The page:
Bird Buddy Blog

The science of blue birds – do they exist?

Courtesy of Wikimedia Commons

Blue birds are exalted throughout the world. From ancient Chinese mythology to modern-day films, blue birds symbolise happiness and good fortune for some, or lost loves and ruined lives to others. So, it’s something of a shock to find out they don’t really exist…

OK, let’s rephrase that a little. There are thousands of bird species who have blue feathers, in the sense that when we look at them, we see that they are blue. This isn’t an existentialist thing, however; they don’t cease to be birds when we look away, but they do cease to be blue birds. It all comes down to light.

Mr. Blue Sky

Cast your minds back to those confusing days of science in school. We are told that the light from the sun that gives us our days is called white light, and this is composed of all of the colours, which we can see when the light is scattered through water droplets in the sky – a rainbow.

It all comes down to light.

White light travels through space in waves, and the colours in that white light have their own unique length to the wave pattern. Red has the longest wavelength, and at the other end of the spectrum, blue has the shortest. When these wavelengths hit an object, they will interact with that object in various ways: they can be reflected back like a mirror, or they can be absorbed by the object, or they can be refracted, scattered and deflected in different directions.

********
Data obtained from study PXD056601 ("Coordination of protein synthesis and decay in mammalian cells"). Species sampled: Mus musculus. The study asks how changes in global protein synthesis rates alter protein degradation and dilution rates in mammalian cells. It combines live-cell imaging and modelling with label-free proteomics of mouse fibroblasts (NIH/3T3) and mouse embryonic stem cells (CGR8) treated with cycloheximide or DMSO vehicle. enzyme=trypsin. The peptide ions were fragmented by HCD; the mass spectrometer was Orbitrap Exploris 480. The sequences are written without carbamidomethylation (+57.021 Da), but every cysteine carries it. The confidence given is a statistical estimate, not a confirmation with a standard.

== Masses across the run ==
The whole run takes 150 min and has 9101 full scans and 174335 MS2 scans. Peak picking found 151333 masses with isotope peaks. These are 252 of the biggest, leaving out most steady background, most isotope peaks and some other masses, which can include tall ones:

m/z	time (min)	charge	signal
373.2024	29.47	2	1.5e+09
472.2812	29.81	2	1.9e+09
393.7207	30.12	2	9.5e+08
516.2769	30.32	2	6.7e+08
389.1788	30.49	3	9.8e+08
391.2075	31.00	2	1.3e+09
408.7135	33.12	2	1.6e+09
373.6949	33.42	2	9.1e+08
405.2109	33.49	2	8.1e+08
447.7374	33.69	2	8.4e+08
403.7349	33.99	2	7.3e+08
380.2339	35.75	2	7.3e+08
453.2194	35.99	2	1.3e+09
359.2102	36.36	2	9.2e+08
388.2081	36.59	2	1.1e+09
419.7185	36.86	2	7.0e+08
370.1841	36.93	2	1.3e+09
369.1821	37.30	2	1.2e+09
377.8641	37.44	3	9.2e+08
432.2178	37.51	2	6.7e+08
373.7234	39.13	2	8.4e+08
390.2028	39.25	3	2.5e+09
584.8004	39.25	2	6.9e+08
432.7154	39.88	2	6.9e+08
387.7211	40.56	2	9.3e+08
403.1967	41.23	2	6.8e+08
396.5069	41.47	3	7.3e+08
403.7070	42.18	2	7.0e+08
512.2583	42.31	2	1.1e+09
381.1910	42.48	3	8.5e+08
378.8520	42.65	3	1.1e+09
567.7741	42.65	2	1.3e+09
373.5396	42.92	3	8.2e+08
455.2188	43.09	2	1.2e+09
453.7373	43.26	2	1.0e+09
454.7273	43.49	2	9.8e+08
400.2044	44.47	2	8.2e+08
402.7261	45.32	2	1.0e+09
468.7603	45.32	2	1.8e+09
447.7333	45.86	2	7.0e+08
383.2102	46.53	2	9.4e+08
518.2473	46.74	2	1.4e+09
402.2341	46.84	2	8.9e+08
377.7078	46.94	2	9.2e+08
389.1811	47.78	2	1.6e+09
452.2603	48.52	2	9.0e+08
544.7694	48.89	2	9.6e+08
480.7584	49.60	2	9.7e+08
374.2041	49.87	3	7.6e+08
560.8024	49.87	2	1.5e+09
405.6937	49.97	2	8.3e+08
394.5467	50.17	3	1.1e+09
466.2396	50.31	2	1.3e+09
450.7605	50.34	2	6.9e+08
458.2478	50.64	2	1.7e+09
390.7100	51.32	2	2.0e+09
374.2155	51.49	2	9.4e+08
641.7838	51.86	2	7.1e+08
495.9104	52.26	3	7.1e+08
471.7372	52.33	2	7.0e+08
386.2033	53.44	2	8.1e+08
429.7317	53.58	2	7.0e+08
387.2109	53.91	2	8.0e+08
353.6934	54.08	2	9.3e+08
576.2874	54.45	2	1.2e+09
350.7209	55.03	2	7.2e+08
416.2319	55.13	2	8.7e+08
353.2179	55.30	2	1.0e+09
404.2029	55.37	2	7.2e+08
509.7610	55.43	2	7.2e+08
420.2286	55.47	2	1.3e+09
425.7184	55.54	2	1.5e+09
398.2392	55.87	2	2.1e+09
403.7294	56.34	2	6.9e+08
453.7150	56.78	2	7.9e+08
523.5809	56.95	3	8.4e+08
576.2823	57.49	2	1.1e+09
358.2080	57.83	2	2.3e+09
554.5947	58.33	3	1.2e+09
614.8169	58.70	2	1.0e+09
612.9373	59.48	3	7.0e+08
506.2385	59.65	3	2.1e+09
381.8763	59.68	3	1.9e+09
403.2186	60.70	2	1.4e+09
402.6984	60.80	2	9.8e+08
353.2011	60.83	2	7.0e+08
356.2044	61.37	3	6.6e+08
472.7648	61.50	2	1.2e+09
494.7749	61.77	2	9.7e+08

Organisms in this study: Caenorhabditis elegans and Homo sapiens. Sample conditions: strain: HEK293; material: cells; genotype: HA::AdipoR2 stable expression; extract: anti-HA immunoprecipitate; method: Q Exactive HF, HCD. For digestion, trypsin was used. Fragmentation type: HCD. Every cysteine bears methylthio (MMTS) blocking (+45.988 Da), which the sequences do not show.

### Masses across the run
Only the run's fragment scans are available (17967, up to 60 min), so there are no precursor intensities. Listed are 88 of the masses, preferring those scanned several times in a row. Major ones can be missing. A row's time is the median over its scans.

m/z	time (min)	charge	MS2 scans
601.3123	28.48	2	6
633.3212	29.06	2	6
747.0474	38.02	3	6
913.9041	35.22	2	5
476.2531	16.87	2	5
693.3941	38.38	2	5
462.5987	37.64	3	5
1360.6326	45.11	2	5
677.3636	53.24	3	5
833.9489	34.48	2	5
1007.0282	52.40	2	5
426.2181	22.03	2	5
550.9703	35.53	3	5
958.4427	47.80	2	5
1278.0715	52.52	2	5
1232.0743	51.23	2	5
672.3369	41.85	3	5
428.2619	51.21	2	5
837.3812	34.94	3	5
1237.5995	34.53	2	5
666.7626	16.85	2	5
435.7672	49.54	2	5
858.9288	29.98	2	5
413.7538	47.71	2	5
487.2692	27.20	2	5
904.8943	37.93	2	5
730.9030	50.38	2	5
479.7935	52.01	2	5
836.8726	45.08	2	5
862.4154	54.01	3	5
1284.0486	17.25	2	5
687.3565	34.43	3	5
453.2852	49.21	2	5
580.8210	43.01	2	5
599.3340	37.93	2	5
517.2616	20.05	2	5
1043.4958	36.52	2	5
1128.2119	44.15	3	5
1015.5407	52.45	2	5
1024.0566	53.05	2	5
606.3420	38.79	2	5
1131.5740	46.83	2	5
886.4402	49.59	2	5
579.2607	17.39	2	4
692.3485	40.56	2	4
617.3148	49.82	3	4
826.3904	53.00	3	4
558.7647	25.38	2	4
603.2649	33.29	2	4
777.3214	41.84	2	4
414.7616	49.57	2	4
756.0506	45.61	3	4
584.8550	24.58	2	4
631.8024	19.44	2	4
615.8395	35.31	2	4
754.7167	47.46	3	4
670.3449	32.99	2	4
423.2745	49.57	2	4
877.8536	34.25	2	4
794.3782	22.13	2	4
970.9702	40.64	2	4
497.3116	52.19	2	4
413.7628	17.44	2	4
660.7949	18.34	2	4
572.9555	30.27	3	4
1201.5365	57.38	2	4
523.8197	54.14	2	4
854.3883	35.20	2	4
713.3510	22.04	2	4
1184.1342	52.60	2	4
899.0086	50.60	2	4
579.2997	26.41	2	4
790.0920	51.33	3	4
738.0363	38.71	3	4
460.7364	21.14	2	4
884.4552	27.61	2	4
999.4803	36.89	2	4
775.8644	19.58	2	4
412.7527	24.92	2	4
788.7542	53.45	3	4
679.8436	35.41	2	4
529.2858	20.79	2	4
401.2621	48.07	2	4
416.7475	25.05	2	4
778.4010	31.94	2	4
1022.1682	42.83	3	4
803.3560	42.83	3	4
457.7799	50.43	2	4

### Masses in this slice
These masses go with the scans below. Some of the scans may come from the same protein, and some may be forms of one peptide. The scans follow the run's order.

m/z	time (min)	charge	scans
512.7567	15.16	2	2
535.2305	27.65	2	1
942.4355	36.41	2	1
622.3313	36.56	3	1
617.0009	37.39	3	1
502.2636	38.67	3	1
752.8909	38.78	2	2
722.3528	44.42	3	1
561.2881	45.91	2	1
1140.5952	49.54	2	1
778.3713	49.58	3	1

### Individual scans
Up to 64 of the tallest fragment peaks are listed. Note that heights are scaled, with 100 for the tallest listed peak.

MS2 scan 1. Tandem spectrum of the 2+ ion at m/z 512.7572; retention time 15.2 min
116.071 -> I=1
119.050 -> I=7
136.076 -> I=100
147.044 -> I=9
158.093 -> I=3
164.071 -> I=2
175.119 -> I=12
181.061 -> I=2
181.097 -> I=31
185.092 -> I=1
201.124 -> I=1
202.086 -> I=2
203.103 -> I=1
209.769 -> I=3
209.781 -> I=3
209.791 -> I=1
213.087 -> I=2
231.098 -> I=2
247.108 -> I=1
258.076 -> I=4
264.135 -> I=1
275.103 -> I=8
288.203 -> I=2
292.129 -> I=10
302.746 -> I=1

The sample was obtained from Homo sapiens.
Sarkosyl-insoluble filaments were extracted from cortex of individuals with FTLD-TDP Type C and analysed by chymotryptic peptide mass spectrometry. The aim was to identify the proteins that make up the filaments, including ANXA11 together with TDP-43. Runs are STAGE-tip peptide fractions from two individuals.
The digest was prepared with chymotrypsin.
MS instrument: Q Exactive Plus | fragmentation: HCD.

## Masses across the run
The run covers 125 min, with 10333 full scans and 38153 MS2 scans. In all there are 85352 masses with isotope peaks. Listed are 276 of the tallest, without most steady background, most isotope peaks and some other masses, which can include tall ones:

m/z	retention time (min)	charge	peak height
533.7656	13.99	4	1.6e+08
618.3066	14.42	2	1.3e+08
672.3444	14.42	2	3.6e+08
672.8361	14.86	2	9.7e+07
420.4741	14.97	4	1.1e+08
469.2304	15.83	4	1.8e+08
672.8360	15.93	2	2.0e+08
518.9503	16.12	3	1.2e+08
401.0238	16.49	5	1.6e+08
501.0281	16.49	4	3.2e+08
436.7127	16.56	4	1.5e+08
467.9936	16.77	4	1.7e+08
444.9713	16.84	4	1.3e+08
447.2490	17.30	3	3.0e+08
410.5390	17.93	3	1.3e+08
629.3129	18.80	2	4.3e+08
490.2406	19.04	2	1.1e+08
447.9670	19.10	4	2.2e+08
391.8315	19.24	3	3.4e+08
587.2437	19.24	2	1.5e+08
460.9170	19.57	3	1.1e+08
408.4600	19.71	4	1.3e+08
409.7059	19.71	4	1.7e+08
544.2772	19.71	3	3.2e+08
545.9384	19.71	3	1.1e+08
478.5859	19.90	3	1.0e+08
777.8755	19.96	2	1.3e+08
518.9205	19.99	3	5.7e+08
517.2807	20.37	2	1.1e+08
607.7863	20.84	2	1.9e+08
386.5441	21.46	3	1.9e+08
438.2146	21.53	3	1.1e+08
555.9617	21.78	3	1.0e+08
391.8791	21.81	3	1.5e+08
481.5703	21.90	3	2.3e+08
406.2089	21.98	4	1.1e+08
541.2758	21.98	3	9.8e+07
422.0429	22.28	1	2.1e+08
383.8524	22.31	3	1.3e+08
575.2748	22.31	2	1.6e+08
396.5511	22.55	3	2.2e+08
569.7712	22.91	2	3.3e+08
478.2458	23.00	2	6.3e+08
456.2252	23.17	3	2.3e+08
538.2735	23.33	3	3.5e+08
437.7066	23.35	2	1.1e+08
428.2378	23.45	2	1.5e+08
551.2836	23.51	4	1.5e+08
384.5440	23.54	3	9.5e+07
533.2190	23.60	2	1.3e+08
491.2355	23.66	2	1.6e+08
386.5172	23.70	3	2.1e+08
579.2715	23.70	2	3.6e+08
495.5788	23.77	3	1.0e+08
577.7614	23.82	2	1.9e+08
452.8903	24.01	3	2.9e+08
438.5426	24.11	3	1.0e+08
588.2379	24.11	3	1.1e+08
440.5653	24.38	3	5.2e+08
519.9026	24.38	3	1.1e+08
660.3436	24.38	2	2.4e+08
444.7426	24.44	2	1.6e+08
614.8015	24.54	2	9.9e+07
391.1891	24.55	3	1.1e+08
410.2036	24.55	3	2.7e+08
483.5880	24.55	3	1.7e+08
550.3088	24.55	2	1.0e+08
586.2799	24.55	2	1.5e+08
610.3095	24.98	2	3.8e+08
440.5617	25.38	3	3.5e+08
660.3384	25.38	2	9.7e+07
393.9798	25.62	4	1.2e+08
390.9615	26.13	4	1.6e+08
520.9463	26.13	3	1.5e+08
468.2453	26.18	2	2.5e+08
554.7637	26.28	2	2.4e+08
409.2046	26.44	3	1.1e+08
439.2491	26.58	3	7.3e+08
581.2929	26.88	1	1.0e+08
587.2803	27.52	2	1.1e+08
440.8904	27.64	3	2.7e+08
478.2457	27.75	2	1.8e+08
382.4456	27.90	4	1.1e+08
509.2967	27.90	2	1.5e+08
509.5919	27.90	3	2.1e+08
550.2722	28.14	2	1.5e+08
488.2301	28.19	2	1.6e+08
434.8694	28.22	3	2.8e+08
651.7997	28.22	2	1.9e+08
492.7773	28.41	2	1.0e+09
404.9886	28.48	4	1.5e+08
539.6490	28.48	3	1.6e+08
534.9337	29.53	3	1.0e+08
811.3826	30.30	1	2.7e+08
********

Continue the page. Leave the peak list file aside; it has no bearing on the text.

Courtesy of LibreShot

Before sunlight reaches us here on Earth, it has to travel through our atmosphere first and that layer of mostly nitrogen and oxygen particles refracts the white light in all directions. Shorter blue wavelengths are scattered much more than the longer ones by these particles, which is what makes the sky look blue. When we look at a sunrise or sunset, we are viewing that white light at a different angle than during the full day, which gives us the range of reds, oranges and yellows depending on any other particles in between us and the sun. Famously, green flashes lasting a few seconds can be seen but only very rarely as conditions have to be just right – when the light from the sun hits the horizon through clear and stable air, more of the light reaches the observer without being scattered.

The blue wavelengths are reflected back to our eyes, and this is called the Tyndall Effect.

This blue sky colour was first explained by physicist John Tyndall in 1892, who incidentally, during his work on glacier movements, was the first to understand and explain thermal radiation on glaciers, the science behind what we know today as the greenhouse effect.

Colouring in

We know that bird plumage is composed of individual feathers, made of the protein keratin, and those feathers are composed of a single shaft with barbs coming off either side, and then even smaller barbules coming off from those barbs. Pigments that occur naturally in the bird like melanin or are absorbed into the bird’s bloodstream via plant food like carotenoids are deposited into those barbs and barbules, dictating the plumage colours, giving us all of those vibrant reds, flaming oranges, dusky greys or jet blacks. The only known green pigment made in birds is found in turacos, a bird group endemic to sub-Saharan Africa. But what about blue?

Courtesy of Wikimedia Commons